The World’s Most Intriguing Shipwrecks

Published May 13, 2012
Updated January 16, 2018

Pearl Harbor Fleet Of Ships, Hawaii

Intriguing Shipwrecks Titanic

Popularly described as “a day that will live in infamy”, the infamous attack on a U.S. Navy base at Pearl Harbor on December 7, 1941 resulted in the deaths of 2,402 people and marked the United States entry into World War Two.

Over 300 Japanese planes bombed the area, damaging or destroying eight Navy ships, three cruisers, an anti-aircraft training ship, minelayer, 188 US aircraft alongside various power stations as well as fuel and torpedo storage facilities.

Aside from the thousands who died, 1,282 people were wounded. Today, a memorial stands at the site of the most famous shipwreck – the USS Arizona – where visitors can view the wreckage from a glass floor building.

World War 2 Cruiser Pearl Harbor

Pearl Harbor Shipwrecks

Pearl Harbor

Intriguing Shipwrecks: The Titanic, North Atlantic Ocean

Titanic Intriguing Shipwrecks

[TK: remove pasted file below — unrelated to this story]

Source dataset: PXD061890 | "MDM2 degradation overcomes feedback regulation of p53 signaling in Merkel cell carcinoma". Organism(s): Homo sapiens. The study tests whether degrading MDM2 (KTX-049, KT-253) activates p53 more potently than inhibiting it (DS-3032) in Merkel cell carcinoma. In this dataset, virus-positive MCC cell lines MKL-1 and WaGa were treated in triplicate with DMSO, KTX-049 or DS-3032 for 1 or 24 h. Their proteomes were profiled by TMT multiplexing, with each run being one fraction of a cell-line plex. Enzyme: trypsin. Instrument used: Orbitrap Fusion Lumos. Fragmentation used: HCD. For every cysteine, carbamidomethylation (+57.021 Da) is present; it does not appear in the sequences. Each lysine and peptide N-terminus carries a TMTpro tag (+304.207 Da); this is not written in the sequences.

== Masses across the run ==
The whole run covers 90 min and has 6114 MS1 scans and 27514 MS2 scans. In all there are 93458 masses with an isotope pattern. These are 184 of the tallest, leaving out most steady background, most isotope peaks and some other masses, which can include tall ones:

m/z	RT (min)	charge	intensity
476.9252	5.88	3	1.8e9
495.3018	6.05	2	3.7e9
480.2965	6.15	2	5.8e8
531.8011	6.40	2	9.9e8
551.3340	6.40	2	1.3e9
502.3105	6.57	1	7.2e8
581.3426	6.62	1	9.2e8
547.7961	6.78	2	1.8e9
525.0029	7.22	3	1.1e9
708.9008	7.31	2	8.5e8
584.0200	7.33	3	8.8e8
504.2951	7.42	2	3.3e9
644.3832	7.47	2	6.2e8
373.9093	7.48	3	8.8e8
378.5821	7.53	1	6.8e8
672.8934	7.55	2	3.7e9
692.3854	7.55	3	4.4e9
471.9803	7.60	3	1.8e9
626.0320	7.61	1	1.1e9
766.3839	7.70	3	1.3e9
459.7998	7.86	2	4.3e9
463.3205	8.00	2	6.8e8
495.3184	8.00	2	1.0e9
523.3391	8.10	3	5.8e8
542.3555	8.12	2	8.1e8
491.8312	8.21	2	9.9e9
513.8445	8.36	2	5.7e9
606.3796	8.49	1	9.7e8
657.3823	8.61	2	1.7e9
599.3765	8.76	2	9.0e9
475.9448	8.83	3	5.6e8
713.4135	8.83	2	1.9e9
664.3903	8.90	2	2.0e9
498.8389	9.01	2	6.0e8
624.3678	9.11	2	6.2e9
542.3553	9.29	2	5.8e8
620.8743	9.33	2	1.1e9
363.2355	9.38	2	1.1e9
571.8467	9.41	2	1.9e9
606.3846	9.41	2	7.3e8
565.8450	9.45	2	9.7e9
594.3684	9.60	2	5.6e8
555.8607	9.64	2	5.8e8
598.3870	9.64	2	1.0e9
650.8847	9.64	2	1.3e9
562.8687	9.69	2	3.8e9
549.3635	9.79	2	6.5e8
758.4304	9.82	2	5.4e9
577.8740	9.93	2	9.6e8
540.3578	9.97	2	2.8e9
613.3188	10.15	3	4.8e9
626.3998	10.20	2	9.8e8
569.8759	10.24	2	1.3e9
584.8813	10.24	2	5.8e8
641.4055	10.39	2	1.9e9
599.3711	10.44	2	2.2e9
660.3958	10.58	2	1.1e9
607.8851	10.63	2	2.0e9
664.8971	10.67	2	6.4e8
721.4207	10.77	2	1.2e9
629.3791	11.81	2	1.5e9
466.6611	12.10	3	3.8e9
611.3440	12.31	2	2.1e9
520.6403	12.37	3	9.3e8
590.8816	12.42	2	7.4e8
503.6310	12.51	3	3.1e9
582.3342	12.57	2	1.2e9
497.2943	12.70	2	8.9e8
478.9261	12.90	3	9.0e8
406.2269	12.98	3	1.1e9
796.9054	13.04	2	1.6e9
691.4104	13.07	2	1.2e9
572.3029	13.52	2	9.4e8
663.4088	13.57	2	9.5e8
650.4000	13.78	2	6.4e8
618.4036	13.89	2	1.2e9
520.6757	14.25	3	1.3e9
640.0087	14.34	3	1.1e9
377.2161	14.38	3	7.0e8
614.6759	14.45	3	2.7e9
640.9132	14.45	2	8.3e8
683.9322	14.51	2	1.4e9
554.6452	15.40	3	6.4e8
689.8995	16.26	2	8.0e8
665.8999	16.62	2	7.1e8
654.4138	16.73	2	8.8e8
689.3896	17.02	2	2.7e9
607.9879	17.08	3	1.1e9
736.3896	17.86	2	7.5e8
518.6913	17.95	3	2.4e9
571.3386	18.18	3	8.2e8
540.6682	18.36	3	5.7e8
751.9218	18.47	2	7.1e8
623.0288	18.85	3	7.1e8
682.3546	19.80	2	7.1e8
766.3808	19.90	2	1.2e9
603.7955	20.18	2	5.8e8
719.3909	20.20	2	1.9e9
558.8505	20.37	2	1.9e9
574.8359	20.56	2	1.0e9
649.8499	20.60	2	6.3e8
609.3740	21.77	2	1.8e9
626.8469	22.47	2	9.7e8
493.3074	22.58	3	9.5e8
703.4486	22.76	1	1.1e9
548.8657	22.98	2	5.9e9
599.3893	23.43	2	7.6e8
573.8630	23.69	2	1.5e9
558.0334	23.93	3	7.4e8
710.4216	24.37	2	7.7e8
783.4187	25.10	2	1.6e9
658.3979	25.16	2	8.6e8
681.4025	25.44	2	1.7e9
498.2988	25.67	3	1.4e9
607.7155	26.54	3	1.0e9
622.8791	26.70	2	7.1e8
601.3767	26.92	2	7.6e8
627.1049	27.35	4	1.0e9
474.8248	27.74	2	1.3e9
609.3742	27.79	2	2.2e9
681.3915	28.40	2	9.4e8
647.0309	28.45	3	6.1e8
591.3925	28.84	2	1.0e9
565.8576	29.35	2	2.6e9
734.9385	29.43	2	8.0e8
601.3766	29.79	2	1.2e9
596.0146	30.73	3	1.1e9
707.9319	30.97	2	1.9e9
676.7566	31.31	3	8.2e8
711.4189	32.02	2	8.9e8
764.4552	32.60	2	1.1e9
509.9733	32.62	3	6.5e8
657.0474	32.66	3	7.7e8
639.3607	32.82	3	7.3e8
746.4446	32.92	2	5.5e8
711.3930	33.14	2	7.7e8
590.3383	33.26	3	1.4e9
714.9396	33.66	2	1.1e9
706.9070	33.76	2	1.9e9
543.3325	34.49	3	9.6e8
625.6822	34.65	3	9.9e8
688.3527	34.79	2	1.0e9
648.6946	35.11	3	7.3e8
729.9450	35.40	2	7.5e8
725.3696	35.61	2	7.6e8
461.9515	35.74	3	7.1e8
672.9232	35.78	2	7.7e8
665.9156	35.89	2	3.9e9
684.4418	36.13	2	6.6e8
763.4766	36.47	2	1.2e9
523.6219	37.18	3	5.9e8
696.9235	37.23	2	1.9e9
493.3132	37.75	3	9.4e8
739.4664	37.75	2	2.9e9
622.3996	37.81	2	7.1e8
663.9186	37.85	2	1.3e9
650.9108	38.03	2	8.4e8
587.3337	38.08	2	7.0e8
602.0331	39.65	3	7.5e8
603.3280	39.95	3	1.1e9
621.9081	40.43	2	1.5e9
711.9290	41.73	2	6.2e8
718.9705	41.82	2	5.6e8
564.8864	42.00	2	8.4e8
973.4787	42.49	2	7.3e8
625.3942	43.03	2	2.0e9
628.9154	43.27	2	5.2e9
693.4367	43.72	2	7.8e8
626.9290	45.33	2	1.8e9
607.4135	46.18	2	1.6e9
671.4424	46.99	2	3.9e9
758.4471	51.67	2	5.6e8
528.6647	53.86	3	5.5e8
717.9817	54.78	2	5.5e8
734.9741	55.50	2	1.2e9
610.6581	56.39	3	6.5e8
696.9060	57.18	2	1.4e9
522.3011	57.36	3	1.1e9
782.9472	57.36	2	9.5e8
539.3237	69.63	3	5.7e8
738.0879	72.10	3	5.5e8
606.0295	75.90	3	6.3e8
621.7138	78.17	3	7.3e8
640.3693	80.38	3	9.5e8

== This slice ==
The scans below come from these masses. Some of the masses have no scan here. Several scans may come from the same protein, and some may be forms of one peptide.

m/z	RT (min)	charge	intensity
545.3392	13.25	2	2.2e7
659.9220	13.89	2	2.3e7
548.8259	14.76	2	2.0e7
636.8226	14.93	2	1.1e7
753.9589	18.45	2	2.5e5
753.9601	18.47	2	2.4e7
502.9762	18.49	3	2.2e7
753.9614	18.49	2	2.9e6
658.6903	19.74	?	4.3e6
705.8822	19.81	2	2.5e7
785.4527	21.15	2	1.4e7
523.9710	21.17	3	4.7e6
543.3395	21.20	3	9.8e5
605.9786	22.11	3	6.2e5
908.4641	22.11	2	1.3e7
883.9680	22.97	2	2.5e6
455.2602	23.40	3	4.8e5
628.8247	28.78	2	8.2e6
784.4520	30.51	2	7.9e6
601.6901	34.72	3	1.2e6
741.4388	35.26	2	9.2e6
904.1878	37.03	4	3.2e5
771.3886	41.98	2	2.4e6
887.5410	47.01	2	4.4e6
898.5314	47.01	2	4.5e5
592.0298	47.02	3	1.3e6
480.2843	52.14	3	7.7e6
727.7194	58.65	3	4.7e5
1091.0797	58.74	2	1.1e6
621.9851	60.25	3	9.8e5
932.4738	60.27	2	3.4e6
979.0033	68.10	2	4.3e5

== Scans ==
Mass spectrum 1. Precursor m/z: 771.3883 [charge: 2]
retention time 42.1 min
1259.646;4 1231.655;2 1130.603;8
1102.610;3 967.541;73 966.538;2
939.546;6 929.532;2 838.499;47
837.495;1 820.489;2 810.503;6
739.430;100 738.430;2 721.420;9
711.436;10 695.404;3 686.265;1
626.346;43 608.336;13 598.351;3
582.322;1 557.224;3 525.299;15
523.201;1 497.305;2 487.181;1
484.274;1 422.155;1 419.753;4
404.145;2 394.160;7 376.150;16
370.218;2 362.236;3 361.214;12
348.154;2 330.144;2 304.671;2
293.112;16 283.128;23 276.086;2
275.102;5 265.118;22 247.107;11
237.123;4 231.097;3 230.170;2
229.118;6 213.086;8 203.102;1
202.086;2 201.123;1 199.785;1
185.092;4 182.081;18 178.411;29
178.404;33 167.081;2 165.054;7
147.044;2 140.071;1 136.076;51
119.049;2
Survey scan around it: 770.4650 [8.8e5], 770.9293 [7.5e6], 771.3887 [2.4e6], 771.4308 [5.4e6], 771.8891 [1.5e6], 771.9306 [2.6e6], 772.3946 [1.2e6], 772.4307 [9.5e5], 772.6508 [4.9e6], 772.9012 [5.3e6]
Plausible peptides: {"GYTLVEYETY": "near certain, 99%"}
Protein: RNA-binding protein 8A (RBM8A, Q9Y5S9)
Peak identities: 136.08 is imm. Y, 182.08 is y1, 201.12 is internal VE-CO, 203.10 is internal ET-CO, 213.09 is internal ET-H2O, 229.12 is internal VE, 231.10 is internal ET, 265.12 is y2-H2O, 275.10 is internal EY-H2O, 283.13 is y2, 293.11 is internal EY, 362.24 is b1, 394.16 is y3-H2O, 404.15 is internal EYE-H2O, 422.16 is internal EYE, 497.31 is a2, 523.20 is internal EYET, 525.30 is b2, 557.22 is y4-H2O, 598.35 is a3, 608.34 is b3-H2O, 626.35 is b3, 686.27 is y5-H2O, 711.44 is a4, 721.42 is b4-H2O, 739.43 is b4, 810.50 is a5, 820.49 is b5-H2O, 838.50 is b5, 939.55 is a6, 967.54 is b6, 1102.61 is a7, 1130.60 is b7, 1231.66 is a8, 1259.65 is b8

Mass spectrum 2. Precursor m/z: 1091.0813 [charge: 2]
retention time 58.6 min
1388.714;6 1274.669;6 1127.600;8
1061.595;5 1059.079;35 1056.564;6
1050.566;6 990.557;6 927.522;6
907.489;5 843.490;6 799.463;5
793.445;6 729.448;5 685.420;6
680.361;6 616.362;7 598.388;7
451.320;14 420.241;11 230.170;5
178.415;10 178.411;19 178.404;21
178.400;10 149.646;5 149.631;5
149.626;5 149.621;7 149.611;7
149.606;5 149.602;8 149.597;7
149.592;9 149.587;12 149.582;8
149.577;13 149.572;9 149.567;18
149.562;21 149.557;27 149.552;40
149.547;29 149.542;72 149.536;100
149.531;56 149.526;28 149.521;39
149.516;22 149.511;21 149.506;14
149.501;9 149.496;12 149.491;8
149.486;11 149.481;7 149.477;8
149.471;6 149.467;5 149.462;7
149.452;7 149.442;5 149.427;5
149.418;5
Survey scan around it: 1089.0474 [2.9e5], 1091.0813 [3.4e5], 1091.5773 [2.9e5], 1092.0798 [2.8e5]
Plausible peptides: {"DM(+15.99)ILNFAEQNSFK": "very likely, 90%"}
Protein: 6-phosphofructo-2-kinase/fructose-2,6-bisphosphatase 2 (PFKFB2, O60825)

Perhaps the most famous shipwreck of all time, the tragedy of the Titanic reached its centenary last month. Once dubbed the “unsinkable ship”, the Titanic set off on her maiden voyage in April 10, 1912 with 2,227 passengers and crew, only to strike an iceberg and sink into the depths of frigid Atlantic water five days later.

Tragically, over 1,500 people died. The actual Titanic wreck was discovered in 1985, 12,500 feet below the surface of the ocean. Fascinated divers have visited the site and photographed the wreckage, and as a result various artifacts including clothes, dolls, jewellery, wallets have been recovered and preserved.

The Titanic

Titanic Shipwreck

The World's Most Intriguing Shipwrecks

All That's Interesting
All That's Interesting is a Brooklyn-based digital publisher that seeks out the stories to illuminate the past, present, and future.